Thursday, June 23, 2011

Twelve Tips for Stress-Free Entertaining

Having a crowd over for dinner or a party certainly can be stressful. What are some tips for cutting down this stress? Here are the top ideas that really work for me:

--Plan your menu carefully. Choose dishes that can be made up ahead of time and either frozen or refrigerated until serving or baking time. Don’t serve a lot of foods (no more than 1or 2 dishes) that need a lot of “last minute” prep.

--Do whatever you can ahead of time as far as cooking prep, as well as cleaning the house, folding cloth napkins, making place cards, setting the table, etc. If something can be done in advance, do it.

--Make a timetable and stick with it. When I plan a very large party or formal occasion, I make a list of everything that needs to be done and when. This includes grocery shopping, food prep, cleaning, organizing entertainment or games, sending out email reminders to guests, etc. Usually the week before a party, I have a “to do” list for every day. Then the 24 hours before a party, I’ll make out a schedule for what dishes need to be assembled, put in the oven, pulled out of the oven, etc., at each hour. It really helps ensure that everything gets done, and that there’s enough time for each task.

--Clear out your refrigerator. Eat up leftovers in advance of your party, so that they’re not taking up space in your fridge. You’re going to need that space to store the food for your party. Keep in mind you may need to turn down the temperature a degree or two in your fridge, to compensate for all the extra food you are trying to keep cool. If you don’t have enough fridge space, ask friends, relatives and neighbors if they have some extra freezer or refrigerator space where you could store some of your food.

--If there’s going to be a lot of last-minute arranging food on platters (such as for a cocktail or appetizer party) figure out in advance what platter will work best to serve what food. Otherwise, if you wait until right before your guests arrive to figure out what food you should put on what serving dish, this can waste a lot of time. You have to make the decisions about what trays and platters will work best, you have to locate the platters, maybe unload them from storage boxes or get them down from high shelves—and this can take a lot of time. What I do a day or two before a party is put little post-it notes on platters and serving dishes, noting what food’s going to go on what. My husband laughs when I do that, but it really helps streamline things! Also, by figuring out what tray or platter will work best for what foods, this can help you figure out if you need to borrow any serving dishes.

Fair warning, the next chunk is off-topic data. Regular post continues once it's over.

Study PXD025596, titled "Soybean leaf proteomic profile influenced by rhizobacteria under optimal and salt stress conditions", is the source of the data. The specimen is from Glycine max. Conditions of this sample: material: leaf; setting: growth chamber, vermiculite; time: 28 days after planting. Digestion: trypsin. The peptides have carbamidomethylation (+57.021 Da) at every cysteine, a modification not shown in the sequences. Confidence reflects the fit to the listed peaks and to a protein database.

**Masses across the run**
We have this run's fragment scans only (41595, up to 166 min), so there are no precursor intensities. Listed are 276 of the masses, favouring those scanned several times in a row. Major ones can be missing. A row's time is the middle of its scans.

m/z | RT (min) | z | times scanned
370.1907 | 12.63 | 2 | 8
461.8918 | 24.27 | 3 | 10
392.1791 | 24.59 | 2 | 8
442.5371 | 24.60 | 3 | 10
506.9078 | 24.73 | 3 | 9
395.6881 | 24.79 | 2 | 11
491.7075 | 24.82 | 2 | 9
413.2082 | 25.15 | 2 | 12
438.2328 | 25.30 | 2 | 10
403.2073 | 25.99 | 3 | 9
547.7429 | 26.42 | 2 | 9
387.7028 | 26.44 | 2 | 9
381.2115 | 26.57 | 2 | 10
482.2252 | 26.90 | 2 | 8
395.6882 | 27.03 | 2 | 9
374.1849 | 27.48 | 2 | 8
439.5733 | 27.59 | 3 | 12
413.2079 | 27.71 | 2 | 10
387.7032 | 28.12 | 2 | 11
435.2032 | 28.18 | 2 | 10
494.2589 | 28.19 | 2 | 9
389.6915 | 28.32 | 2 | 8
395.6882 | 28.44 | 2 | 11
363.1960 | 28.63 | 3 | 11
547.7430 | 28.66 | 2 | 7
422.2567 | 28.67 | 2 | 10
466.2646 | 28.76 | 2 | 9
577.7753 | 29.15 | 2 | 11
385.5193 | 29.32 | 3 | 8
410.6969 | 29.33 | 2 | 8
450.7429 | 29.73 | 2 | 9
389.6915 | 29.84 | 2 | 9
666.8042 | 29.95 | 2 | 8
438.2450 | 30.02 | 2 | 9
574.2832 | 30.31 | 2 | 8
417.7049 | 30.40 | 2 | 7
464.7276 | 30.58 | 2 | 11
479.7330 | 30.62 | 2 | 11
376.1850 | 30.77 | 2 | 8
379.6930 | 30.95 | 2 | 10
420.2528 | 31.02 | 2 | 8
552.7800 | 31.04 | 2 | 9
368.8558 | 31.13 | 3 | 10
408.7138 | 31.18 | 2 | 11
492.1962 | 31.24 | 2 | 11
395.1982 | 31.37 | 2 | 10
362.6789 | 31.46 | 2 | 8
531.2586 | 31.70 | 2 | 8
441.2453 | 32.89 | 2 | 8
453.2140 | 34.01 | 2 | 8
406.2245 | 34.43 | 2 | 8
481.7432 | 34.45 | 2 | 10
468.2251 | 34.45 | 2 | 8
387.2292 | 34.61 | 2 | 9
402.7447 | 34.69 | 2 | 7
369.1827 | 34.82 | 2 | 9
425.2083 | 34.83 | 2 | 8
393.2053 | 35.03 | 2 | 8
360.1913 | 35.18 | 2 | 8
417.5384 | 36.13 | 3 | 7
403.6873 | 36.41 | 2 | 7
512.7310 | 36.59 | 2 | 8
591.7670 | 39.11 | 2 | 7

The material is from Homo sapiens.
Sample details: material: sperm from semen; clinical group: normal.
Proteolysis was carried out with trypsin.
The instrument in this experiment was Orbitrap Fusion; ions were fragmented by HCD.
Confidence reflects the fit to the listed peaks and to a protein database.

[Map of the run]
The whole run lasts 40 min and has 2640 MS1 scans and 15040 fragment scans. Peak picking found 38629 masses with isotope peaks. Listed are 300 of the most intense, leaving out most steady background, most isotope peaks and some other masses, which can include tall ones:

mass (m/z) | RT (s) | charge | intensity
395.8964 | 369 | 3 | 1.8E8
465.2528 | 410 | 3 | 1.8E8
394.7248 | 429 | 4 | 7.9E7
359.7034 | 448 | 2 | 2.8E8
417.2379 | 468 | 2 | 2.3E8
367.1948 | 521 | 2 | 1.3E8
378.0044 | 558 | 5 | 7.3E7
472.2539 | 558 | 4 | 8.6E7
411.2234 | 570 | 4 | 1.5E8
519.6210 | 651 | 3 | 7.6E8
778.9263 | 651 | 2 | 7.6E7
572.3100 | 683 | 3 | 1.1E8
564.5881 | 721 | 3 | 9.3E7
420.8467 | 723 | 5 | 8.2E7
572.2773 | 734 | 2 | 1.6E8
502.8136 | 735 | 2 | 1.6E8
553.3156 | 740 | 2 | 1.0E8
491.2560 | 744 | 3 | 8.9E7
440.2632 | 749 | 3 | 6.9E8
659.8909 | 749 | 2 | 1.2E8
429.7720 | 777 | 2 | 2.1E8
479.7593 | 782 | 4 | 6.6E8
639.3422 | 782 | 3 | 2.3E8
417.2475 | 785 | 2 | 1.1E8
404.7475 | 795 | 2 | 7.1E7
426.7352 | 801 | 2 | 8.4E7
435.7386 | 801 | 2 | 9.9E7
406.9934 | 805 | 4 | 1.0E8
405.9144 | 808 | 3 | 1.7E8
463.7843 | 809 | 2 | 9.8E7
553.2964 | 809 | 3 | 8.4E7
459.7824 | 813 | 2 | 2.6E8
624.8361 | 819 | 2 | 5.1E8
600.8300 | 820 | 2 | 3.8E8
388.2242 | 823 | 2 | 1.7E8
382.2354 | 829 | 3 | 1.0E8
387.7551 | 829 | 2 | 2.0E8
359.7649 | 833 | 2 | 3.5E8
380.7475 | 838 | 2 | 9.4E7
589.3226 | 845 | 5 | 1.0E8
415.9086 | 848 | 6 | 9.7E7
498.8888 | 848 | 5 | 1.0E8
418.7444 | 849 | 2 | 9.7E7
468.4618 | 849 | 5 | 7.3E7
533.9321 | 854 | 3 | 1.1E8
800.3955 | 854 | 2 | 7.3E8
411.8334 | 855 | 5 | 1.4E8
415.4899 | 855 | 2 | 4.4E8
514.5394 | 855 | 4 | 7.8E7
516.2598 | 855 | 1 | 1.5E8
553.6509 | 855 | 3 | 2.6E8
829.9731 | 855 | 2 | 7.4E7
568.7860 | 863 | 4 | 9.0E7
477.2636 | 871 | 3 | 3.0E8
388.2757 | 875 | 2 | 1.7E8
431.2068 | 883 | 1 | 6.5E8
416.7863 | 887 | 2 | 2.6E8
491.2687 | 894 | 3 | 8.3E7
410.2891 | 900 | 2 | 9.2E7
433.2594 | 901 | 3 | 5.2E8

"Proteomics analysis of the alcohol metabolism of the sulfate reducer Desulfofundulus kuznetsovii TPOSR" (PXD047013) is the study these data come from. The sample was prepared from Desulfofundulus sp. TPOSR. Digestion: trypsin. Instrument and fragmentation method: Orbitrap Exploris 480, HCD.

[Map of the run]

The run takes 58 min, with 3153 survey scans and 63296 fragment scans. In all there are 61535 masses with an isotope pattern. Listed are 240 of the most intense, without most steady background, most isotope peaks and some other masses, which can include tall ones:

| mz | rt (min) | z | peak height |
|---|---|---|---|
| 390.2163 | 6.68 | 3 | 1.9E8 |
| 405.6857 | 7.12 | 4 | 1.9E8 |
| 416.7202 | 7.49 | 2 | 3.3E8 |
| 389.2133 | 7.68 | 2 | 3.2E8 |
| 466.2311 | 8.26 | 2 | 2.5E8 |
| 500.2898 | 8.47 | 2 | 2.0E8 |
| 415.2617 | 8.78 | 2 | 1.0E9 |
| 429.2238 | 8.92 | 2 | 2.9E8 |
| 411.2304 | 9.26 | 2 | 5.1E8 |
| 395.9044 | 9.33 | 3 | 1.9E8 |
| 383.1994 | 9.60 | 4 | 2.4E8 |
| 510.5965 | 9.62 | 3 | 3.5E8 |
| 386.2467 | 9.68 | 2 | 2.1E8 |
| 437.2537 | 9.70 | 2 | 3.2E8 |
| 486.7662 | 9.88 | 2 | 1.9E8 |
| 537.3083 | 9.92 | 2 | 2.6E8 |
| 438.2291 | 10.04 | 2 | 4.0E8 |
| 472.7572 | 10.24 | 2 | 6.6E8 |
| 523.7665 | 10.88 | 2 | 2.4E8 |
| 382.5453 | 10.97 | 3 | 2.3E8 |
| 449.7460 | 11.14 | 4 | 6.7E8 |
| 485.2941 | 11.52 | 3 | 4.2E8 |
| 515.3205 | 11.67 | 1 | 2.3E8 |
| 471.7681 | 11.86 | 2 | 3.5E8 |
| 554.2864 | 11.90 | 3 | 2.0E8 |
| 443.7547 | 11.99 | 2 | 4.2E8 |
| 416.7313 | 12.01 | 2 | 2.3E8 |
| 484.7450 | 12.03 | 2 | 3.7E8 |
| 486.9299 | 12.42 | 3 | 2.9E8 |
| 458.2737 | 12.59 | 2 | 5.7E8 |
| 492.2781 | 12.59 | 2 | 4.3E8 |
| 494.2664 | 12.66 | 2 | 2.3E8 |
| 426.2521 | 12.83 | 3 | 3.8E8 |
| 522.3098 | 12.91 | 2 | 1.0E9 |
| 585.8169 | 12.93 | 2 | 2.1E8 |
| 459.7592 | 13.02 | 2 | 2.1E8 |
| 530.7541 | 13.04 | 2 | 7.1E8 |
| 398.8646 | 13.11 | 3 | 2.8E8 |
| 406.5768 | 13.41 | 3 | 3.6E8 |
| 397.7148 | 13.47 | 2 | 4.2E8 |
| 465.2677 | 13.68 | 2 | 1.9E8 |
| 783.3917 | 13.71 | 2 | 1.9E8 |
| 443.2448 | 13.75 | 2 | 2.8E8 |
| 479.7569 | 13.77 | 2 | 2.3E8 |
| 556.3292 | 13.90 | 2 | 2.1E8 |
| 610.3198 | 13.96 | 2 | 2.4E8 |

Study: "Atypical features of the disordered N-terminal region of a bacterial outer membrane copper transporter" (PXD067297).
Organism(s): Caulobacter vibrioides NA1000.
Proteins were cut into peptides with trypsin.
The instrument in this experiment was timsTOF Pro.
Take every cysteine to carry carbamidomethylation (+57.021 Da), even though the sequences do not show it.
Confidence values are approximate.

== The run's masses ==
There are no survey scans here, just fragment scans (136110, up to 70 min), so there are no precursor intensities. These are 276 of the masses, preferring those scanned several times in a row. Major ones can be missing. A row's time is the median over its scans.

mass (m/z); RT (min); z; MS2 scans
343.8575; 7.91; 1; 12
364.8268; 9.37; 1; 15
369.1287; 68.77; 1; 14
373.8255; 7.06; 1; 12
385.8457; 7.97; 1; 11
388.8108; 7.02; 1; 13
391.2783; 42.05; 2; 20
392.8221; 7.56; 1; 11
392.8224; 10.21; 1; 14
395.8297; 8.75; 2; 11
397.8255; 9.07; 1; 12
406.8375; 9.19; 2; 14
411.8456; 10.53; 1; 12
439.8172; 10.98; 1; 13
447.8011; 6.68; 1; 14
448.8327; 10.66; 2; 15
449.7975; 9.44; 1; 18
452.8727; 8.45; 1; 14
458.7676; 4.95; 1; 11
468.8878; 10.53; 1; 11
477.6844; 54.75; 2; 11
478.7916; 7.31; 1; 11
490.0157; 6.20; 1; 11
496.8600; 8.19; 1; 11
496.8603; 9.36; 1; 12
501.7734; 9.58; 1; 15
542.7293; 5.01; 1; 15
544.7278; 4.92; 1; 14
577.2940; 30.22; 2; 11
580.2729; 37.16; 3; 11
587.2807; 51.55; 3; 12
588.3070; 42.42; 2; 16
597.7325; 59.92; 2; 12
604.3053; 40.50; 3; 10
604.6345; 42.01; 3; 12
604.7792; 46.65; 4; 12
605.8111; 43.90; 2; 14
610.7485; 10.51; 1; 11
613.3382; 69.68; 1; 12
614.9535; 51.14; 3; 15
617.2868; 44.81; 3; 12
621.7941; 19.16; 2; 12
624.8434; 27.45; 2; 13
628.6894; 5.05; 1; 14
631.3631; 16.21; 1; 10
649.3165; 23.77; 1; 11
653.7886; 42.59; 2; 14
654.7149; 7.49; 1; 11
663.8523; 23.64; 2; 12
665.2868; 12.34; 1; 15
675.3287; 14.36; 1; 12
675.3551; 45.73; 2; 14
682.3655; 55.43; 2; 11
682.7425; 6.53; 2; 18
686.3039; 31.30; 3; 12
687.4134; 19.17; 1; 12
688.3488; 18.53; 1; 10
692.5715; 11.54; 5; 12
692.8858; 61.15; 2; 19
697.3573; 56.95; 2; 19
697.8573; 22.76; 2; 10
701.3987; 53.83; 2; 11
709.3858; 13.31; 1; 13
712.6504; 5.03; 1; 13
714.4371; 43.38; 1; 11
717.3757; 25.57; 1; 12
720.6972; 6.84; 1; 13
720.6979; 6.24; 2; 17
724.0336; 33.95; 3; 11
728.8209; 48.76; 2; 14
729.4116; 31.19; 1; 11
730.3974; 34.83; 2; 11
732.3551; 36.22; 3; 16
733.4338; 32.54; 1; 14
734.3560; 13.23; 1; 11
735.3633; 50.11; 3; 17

--When you assign guests to bring food items to your party, anticipate how well they’ll follow through. If there are “important” entrees like desserts (right?!!) or specific side dishes you really want to have at your party, assign those items to people who really like to cook and have the time in their schedules to do so. If there are guests who aren’t so “in” to cooking, let them have an easy assignment, like pick up a bag of chips and a container of salsa, or a bottle of wine. You have to kind of know your guests. One person I know will walk in the door to a party with a head of iceberg lettuce and a bag of whole tomatoes when I ask her to bring a tossed salad—usually when I’m scrambling around doing all kinds of last-minute things and five other people have asked me: “Where are your serving spoons?” “Where do you keep your…?” So for this guest, I have a knife, cutting board and salad bowl waiting for her when she walks in the door.

--Ask one of your guests to stop off at a convenience store on the way to your party and bring an extra bag or two of crushed ice. Invariably, you will run out of ice at your party, and ice is always in big demand at parties—especially outdoor gatherings where people are seeking out cold beverages! However, there’s often not enough freezer space to store extra ice bags. So it’s very helpful to have a guest bring some extra ice over. Have a cooler ready to store the ice in during the party.

--Have the dishwasher unloaded and ready to fill—before your dinner party. Also, have the kitchen sink emptied out and clean. That way you’re ready to wash dishes and load the dishwasher if your guests offer to help clean-up after the party.

--If it’s a casual gathering with paper plates, have an empty trash can with a new trash bag in it, ready to go so your guests will know that’s where to put their disposables—and you won’t have to stop what you’re doing during the party and take care of this.

--Plan for accidental messes ahead of time. Buy some stain remover, particularly one for wine (if you’re serving red wine), and have it on hand before the party. More often than not, there are going to be some spills—on table cloths, carpets, etc. Better to deal with these stains when they happen, rather than let them set in.

--Know your limits. Don’t try to do more than is realistic for one person to do. Oftentimes guests will volunteer to help out, either with set-up or clean-up. Let them! Don’t be shy about accepting their offers to help. If you’re serving a formal dinner for a large crowd and there’s going to be lots of china, crystal and silverware that have to be hand-washed afterwards, hire some teenagers in the neighborhood to clean up afterwards. The idea is to NOT wear yourself out—so that you can enjoy yourself too.

--Aim to have all your prep work done before your guests arrive. That way, when your doorbell starts ringing, if you pour your guests some wine, you can also pour a glass for yourself. It's time to kick back and enjoy your company! Remember, if you’re relaxed and stress-free, your guests will be much more likely to have a good time themsleves.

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